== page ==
The emotions were overwhelming.
For the players, for the coaches, even for visiting scouts.
Round Lake defeated Wauconda last week on a last-minute field goal to snap a 26-game losing streak in the North Suburban Conference Prairie Division. In the moments that followed, players were hugging players, coaches were hugging players and North Chicago coach Glen Kozlowski, who was there scouting the game, felt compelled to hug someone, too.
"After the game, I went up to (Round Lake coach) John Coursey and I gave him a hug," said Kozlowski, whose Warhawks take on Round Lake on Saturday afternoon. "I was just so proud of him and his team."
Kozlowski doesn't normally hug opposing coaches while he's out to scout their teams. But this was a special situation.
Kozlowski has been in Coursey's shoes. He could relate to the overwhelming feelings of pride, relief and happiness that were likely pulsing through Coursey in the wake of such a huge victory.
Before taking over at North Chicago a couple of years ago, Kozlowski was the head coach at Wauconda for seven years. In the two seasons before Kozlowski's arrival, the Bulldogs won a total of three games.
Wauconda then went 0-9 in each of Kozlowski's first two seasons.
The Bulldogs got their first win under Kozlowski in his third year, 2004. Ironically, it was a victory over Round Lake. Sadly, it was the Bulldogs' only win that season.
"I've been on the other side," said Kozlowski, who turned Wauconda into a playoff team by his sixth year. "I can appreciate how hard it is to turn a program around and what you have to go through.
"To break through and get a win like Round Lake did, that means so much for your program. Does it pain me that it happened against a school (Wauconda) I still love? Of course. But I still really admire what John and his team were able to do."
In the emotion of the day, Kozlowski also got swept up in reminiscing about the breakthrough win he experienced with Wauconda in 2004.
That win was also dramatic. His Bulldogs beat Round Lake in double overtime.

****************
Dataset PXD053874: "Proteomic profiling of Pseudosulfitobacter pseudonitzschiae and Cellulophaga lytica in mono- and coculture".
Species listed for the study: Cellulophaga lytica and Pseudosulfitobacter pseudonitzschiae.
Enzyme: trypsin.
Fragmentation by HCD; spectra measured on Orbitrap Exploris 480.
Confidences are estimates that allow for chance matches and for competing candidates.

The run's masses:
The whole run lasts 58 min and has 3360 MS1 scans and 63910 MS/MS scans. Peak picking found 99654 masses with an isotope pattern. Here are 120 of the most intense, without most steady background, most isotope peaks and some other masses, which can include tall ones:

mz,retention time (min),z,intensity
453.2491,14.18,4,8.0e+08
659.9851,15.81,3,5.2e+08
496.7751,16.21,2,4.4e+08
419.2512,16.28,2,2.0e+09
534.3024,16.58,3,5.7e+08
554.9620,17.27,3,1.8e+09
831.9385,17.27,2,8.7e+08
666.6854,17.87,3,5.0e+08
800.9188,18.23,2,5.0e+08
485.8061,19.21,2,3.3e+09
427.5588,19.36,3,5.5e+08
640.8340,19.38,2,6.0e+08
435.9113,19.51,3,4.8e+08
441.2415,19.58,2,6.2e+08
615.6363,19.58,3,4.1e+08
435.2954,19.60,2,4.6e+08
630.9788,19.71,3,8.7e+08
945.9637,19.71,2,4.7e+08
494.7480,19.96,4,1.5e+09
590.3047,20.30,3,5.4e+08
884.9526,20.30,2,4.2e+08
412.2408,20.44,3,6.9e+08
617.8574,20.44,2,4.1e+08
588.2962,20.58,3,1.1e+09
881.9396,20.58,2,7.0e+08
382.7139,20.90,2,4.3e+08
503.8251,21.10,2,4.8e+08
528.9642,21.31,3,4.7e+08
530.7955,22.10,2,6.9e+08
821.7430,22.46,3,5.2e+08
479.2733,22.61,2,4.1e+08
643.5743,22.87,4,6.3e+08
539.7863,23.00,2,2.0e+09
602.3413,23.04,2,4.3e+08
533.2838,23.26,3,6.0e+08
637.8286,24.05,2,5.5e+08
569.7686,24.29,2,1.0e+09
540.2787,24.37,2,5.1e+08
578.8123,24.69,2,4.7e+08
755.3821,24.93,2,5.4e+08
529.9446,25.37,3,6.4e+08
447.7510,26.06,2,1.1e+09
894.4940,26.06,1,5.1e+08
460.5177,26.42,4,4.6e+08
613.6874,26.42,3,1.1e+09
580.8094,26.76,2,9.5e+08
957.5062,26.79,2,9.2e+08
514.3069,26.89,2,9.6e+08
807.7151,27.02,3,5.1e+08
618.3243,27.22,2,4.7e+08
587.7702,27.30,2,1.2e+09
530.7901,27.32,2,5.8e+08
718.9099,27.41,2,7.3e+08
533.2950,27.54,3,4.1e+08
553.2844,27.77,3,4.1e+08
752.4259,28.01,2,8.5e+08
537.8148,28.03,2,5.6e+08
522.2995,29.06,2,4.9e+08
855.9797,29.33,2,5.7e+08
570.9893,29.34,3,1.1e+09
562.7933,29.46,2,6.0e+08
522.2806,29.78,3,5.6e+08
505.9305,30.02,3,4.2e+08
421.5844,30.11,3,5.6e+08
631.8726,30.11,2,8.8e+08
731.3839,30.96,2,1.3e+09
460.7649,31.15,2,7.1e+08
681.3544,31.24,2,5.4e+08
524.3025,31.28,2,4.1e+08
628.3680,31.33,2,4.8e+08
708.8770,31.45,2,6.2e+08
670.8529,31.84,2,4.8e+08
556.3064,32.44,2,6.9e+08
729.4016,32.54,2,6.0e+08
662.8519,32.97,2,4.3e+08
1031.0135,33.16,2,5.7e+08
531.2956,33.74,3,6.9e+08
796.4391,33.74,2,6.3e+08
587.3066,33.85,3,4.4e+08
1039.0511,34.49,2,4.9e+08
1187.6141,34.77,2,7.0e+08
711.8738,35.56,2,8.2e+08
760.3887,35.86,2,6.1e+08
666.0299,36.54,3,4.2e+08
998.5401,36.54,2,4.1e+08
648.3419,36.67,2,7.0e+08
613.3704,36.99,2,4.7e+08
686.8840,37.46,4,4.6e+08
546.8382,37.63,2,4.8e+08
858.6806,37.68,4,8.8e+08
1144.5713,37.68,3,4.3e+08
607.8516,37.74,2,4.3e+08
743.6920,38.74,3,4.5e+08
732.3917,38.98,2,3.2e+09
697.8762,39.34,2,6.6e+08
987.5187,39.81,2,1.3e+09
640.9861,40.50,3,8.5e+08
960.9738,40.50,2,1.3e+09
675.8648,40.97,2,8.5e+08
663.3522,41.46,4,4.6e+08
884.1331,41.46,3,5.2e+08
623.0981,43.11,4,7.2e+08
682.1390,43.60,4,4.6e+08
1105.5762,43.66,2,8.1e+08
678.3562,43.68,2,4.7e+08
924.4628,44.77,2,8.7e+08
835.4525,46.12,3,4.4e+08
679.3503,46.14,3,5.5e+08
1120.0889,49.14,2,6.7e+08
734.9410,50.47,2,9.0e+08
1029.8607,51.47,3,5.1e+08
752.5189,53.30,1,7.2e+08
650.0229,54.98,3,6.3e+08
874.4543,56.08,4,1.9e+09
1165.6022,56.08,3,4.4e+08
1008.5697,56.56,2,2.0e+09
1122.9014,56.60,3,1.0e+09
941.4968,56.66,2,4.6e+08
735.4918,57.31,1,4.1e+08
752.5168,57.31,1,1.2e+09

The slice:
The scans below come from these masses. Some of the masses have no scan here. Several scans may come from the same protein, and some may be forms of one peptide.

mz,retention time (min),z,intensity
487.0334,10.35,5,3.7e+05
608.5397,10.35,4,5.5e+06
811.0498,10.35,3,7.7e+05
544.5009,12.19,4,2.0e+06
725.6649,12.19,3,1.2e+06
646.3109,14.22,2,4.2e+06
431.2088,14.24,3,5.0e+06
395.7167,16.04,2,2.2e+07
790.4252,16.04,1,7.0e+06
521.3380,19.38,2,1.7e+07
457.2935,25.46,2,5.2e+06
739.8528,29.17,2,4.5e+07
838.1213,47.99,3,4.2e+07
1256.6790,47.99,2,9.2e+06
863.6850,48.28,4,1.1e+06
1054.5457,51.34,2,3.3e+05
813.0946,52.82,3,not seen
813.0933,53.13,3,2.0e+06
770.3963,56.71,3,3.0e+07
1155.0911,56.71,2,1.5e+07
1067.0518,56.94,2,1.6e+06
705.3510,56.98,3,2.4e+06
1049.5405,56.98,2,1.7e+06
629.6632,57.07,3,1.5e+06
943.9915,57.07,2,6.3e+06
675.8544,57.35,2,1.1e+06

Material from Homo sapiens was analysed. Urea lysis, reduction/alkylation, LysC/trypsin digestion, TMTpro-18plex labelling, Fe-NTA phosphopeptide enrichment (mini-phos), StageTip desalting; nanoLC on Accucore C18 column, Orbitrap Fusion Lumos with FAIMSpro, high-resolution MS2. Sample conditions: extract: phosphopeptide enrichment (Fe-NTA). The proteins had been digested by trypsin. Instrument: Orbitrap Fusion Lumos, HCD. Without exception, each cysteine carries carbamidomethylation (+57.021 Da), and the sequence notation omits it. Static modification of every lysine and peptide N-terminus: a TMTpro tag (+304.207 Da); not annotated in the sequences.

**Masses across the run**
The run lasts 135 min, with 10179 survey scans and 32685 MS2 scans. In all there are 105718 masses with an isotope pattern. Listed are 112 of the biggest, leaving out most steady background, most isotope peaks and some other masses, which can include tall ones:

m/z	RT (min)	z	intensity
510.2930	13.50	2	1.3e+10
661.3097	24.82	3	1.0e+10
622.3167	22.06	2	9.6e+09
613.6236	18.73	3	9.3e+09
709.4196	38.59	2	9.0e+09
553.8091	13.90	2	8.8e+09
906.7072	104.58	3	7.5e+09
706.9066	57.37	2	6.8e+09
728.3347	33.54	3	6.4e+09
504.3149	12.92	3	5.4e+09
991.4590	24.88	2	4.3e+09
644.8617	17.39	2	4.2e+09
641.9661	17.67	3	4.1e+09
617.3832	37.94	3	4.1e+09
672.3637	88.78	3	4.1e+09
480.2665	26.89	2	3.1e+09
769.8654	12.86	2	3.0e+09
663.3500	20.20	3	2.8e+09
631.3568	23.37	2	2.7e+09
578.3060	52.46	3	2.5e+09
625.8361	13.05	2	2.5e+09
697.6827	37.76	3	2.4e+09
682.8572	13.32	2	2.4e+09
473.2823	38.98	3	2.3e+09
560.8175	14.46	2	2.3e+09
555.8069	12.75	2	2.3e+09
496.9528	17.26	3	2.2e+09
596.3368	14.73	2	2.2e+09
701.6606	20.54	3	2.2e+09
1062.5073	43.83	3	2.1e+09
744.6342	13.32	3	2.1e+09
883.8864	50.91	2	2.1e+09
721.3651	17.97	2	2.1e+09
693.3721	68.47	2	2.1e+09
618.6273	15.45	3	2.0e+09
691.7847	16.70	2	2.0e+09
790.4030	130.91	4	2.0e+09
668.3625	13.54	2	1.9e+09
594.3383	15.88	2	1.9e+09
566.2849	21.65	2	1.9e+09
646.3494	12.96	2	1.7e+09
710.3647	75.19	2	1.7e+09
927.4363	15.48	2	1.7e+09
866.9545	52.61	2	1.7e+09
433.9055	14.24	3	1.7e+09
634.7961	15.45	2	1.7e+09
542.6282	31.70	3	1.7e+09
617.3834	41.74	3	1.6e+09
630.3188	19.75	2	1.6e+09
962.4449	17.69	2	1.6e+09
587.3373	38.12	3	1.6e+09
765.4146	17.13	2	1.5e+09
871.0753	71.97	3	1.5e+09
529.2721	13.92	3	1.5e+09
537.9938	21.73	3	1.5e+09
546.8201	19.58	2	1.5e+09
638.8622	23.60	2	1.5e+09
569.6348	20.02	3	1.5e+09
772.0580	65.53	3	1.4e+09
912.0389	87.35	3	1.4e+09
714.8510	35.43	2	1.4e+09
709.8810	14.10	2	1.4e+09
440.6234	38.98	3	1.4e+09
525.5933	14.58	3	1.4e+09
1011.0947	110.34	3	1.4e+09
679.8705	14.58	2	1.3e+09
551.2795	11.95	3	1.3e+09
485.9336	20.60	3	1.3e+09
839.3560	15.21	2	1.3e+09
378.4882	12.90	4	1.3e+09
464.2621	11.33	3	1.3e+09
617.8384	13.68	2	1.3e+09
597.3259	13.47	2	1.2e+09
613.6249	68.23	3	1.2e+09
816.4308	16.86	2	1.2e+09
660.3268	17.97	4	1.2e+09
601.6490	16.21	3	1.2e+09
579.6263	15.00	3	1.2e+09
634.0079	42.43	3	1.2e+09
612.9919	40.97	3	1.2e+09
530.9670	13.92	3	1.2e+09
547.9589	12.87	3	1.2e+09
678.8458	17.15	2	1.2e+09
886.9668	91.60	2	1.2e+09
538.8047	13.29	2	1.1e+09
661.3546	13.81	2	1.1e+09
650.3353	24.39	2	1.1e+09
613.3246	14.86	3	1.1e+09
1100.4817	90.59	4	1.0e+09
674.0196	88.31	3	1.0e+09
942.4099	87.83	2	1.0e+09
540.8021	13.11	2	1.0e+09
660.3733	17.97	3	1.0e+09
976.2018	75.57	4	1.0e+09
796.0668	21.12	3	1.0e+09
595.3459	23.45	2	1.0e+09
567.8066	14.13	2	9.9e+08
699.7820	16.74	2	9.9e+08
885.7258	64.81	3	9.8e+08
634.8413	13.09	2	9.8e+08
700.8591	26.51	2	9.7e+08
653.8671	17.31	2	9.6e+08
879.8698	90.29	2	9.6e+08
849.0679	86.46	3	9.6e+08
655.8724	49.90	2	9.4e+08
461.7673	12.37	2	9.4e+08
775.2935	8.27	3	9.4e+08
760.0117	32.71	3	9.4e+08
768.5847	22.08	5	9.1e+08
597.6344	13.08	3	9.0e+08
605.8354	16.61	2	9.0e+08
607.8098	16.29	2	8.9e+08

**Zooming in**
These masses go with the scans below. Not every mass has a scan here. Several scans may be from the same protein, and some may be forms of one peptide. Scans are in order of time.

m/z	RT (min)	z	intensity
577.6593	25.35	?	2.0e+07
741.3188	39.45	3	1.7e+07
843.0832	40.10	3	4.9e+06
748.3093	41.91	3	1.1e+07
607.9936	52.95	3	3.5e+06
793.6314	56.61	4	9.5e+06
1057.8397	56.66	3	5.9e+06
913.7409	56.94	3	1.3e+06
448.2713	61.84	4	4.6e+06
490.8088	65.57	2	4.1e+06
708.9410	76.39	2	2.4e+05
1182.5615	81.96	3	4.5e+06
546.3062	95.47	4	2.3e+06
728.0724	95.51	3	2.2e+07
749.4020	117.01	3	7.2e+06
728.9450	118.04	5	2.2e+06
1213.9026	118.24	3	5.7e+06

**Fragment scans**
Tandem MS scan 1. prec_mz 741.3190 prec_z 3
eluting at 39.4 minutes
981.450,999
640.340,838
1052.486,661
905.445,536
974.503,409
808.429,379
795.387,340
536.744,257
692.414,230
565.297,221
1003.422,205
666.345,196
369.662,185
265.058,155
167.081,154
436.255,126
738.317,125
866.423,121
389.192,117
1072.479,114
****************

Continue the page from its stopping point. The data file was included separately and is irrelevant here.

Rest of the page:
"We were at their place and it was their Homecoming," Kozlowski said. "We had an 8-point lead with 1:20 to play. They had to go 90 yards to score. And, of course, they scored. They also got the 2-point conversion to tie the game.
"We both had chances in the first overtime, but we both wound up fumbling the ball away. Then, in the second overtime, we sent out our kicker, Brian Santella, right away and he hit a 27-yarder to win it."
Santella is the older brother of Anthony Santella, who went on to kick at the University of Illinois.
"I will never forget how happy our players were when he kicked that ball and the refs raised their arms to signal it was good," Kozlowski said. "I remember just stepping back so that I could watch them celebrate. That gave me so much joy."
More than just getting by: Injuries can often doom a team.
But at 3-0, Lakes seems to be thriving, despite the fact that some key players have been out most, if not all, of the season so far.
Junior running back Direll Clark is running like the wind and getting more reps to fill some of the voids. He had 3 touchdowns last week in a win over Grant. Others are filling in, too.
But long term, there is reason for concern.
"We have been able to overcome some setbacks so far with the injuries," Lakes coach Luke Mertens said. "But it's definitely putting some pressure on us."
The Eagles are without their starting linebacker Jimmy Wright, who tore the anterior cruciate ligament in his knee three plays into the season opener. Meanwhile, senior lineman Mike Forney missed the first two games with a hand injury, was cleared to play against Grant last week and then wound up hurting his ankle before halftime. His status is currently uncertain.